How predictable! The largest political coalition in the state’s history
collapses in little more than two months. Ninety-four MKs could not agree on the
only meaningful issue for which they joined together. But don’t be fooled by
what looks on the face of things like a huge lost opportunity.
reality is that with or without the coalition’s success, the legal process
around the replacement of the “Tal Law” is simply another stage in the process
of change that we are already experiencing.
Simple justice demands that
the situation created more than 60 years ago, under circumstances that are very
different to today, whereby blanket deferrals are given to an entire community,
be remedied. This remedy should not be created through back room deals and
opaque political acrobatics, but by having an honest and open discussion among
the groups that find themselves on opposite sides of the
Underpinning this lays a much more complex societal reality,
which requires greater understanding than the current political mess affords: 1)
Balancing the blame: All sides are equally to blame for letting this situation
become the huge shadow hanging over Israeli society. It may have been convenient
for haredi society to pretend that the same social contract created when they
were 2 percent of the population could work when they are now 15 percent of the
population and rapidly growing. At the same time, governments of all political
persuasions have found it convenient to ignore the long-term challenge in favor
of short-term political gain. Everyone must act today to ensure we remedy this
problem in a genuine and sustainable fashion.
2) Haredim are more than
black and white: There is a great dissonance within the haredi community itself.
Rather than suffering from multiple-personality disorder, it is going through a
series of very complex changes alongside continued growth. On the one hand there
are leaders desperately trying to sustain a century-old war with Zionism. On the
other hand there are thousands of young haredim serving in the army and getting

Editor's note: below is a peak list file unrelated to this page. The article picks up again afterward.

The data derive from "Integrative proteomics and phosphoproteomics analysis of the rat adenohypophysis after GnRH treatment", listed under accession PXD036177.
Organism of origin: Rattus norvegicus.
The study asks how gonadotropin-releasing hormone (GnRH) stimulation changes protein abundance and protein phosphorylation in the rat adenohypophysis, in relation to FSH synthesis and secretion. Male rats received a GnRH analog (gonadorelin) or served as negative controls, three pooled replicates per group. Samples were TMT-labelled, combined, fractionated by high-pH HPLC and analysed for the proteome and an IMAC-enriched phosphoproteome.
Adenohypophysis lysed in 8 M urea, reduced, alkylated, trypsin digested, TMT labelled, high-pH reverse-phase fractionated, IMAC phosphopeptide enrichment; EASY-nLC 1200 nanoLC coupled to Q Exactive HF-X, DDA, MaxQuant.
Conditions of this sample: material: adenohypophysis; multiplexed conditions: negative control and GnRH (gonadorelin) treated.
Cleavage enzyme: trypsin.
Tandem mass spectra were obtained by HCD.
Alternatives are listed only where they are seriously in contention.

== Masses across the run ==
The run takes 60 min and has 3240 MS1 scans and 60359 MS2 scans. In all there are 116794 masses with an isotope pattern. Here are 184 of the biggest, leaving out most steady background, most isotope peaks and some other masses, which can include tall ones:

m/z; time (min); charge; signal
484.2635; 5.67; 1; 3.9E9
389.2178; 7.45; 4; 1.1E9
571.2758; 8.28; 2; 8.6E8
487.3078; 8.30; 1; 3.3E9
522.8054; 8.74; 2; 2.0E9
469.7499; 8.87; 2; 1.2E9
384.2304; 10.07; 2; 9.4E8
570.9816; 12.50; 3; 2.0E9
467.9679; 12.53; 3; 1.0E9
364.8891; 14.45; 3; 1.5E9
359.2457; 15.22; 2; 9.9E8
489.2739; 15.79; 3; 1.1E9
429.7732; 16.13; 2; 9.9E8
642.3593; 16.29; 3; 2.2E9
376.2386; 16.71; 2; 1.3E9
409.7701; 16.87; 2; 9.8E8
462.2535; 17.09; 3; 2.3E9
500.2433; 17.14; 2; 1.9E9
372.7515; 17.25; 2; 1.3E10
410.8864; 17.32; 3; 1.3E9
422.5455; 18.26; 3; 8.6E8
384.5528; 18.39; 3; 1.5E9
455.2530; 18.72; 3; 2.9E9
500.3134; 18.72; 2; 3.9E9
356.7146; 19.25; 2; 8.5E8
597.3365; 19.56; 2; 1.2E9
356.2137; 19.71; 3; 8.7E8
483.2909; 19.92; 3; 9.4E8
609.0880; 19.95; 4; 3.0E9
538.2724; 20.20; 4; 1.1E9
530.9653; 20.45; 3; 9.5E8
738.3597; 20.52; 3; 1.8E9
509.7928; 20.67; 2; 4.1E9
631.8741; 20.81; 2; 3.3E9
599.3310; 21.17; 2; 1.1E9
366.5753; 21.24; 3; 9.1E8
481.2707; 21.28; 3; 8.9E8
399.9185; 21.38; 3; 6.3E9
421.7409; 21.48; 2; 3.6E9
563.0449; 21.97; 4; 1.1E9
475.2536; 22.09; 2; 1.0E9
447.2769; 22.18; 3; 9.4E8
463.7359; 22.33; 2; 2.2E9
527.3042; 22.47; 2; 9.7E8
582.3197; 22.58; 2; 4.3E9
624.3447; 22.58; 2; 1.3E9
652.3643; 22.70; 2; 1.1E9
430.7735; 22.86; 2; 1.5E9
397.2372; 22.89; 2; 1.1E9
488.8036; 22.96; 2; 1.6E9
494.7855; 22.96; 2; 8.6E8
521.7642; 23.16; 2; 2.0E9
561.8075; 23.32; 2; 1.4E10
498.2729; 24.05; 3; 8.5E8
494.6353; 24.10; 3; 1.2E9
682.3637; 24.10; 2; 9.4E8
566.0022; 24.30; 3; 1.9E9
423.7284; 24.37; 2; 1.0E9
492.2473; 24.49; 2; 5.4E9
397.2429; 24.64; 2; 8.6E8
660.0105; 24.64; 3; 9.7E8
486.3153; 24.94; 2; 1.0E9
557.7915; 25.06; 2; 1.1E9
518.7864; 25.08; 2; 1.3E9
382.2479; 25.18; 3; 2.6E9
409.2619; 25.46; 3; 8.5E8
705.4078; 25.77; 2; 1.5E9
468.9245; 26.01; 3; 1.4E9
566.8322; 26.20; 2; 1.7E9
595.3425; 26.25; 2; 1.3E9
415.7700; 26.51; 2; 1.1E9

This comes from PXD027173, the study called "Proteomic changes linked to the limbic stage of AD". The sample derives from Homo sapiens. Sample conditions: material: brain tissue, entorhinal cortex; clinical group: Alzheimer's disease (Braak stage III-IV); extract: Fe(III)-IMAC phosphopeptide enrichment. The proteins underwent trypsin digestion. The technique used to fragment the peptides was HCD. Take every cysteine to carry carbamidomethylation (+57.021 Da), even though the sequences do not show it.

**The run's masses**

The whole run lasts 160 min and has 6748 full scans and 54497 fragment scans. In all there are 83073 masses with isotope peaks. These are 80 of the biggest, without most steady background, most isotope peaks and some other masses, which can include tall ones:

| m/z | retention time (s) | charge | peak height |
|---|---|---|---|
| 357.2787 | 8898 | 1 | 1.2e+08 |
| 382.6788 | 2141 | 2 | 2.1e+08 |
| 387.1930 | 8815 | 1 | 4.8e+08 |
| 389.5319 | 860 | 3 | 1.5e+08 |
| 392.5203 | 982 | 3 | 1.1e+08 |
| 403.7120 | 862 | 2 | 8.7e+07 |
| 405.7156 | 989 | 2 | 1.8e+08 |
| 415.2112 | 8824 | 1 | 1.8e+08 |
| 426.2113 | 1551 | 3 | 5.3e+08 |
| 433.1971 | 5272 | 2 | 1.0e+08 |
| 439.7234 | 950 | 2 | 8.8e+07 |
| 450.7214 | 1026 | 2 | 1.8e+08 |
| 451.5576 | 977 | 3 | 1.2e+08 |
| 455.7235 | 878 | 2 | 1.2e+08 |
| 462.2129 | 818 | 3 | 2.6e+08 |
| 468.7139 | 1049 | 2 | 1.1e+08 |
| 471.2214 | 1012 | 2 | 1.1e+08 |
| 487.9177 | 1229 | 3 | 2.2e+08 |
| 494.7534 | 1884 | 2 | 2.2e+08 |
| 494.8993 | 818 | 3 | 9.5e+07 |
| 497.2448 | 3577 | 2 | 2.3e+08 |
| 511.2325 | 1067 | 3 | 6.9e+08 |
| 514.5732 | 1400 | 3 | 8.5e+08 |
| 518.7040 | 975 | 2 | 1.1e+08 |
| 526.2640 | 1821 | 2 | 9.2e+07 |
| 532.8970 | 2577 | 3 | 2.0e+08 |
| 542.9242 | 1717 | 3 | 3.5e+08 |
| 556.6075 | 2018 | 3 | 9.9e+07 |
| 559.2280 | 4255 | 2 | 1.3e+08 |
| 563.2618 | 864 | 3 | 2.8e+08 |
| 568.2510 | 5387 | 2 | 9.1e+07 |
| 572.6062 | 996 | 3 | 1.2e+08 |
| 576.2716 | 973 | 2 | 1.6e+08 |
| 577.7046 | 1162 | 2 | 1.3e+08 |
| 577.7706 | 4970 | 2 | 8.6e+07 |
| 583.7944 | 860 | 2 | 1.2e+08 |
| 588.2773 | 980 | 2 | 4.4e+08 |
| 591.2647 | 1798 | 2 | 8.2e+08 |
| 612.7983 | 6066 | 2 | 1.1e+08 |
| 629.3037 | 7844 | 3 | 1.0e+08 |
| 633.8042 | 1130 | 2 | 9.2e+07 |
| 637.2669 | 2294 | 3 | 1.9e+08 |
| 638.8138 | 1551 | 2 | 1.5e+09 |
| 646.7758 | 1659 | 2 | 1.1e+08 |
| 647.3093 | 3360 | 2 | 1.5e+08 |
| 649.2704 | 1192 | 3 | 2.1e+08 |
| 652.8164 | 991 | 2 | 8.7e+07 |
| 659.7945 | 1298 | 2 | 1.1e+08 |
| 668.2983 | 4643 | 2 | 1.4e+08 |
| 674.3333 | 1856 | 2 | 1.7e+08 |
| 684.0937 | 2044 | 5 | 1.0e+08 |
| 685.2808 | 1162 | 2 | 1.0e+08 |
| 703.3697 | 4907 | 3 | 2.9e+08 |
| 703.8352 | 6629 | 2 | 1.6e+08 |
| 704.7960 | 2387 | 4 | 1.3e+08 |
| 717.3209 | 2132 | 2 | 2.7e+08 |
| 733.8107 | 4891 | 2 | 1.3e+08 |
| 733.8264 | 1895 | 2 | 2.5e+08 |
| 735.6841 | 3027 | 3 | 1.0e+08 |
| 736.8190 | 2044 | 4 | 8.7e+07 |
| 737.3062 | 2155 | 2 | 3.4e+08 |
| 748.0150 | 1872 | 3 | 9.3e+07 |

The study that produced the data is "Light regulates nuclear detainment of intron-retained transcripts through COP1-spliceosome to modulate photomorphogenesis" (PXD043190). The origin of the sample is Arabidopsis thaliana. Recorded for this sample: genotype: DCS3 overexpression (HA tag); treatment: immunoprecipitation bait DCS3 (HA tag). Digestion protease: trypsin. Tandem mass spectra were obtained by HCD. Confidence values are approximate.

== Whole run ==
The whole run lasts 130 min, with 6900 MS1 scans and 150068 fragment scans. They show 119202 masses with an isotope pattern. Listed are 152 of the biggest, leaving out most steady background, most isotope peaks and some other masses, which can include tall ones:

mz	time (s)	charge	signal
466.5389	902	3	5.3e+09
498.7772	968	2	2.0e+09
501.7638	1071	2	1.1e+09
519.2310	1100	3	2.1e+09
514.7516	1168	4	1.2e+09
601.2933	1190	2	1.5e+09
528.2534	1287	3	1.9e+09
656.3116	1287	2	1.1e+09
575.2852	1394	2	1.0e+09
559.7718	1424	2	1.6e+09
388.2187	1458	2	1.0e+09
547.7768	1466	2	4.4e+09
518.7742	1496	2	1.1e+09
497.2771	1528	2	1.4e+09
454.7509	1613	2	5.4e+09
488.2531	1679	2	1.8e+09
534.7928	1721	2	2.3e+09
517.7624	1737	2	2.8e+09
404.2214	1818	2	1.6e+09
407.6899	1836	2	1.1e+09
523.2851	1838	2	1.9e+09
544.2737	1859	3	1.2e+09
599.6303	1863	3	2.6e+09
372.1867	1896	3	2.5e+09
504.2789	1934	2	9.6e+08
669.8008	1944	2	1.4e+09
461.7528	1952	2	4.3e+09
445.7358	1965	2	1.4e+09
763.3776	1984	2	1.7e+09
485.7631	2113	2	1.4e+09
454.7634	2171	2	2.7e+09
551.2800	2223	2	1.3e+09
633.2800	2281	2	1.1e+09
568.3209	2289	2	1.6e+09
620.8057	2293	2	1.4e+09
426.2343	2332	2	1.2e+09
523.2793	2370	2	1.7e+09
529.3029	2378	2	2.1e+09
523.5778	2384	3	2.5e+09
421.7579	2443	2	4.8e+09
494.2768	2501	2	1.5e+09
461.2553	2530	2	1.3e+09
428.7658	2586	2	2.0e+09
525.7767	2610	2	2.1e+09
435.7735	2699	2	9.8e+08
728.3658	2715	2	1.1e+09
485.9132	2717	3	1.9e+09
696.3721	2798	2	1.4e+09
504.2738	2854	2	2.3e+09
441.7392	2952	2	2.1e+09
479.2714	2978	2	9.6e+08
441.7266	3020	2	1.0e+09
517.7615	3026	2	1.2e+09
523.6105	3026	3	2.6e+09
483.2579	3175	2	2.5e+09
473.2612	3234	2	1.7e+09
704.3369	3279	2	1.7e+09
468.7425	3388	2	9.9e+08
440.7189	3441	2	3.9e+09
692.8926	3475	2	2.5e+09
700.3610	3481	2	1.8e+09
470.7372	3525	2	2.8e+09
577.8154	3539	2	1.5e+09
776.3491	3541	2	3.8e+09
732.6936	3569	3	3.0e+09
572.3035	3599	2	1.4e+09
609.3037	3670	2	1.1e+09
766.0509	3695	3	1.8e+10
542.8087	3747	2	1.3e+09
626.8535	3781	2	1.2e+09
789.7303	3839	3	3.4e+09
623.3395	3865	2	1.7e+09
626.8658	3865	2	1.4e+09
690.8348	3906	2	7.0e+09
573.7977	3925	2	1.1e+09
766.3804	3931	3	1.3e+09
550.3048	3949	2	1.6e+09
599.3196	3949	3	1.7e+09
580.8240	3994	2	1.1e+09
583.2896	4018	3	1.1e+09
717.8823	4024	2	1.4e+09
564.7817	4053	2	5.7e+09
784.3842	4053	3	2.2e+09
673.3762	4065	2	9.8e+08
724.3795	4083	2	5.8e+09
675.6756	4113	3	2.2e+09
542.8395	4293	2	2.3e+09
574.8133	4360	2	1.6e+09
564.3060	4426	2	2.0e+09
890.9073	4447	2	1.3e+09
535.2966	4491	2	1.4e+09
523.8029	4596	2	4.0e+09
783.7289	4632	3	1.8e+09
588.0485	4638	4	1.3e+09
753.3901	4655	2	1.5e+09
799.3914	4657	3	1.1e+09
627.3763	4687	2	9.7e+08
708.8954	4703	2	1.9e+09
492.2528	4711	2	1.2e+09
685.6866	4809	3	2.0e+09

a university level education. And while some spiritual leaders (or their
representatives) issue ever-harsher decrees and stringencies in an effort to
keep their flock in line and under control, a growing portion of the haredi
street is no longer really paying attention to their rulings. This dichotomy
demands a more nuanced approach to what we broadly refer to as the haredi
3) Think long-term to succeed: A problem left to fester for 60
years cannot be solved overnight with any legal magic wand. Instead, changes to
legislation must be accompanied by investment in social
Discussion between community leaders must take place. Dialogue
and consensusbuilding takes time, and without it we risk an even more
dangerously divided future.
Let me be clear, I am not suggesting we let
things remain as they have been.
However, we can learn something from the
classic debate between two schools of thought within the philosophy of
One is represented by Karl Popper who suggested that progress is
made in an evolutionary manner, whereas Thomas Kuhn claimed that progress comes
in a non-linear fashion with more radical shifts than through smooth
When we look at the question of how the haredi community (or
more accurately communities) will look in the future, both in relation to
themselves and perhaps more important their bilateral relations with the rest of
Israeli society, we are caught between these two competing views.
clear that change is afoot, both behaviorally and culturally, within the haredi
world. At the same time it is frustrating to watch this develop from the outside
at what feels like too slow a pace. We naturally feel obliged to attempt to
accelerate this process or processes, either with carrot or stick, and yet at
the same time we are rightly concerned that this social intervention may end up
leading to the opposite of the desired result. Most of all we are outraged by
the manipulation of politicians, from all sides, as they play out a script that
we all would have been capable of writing for them.
I am deeply
optimistic about the developments that we are witnessing, while having to
control, like you, my anger at the thought that injustice will continue. It will
take time for the situation to change, but in life we can really only worry
about the things that we have some control over.
So to encourage the
changes already under way, without undermining their momentum or tearing our
young nation apart, we must each take responsibility.
Israel and the
Jewish people must build a better understanding of one another and the role we
each play in our future as a people. Every one of us must find his or her way to be
involved in the great debate on how Israeli society should look in 15 or 20
years. We are a privileged generation, but we are called upon to understand more
fully the meaning of our own Jewish and Israeli identity and to take control of
where it is heading. We simply cannot afford to sustain the status
quo.The writer is chairman of Gesher and managing partner at Goldrock
Capital, a private equity firm.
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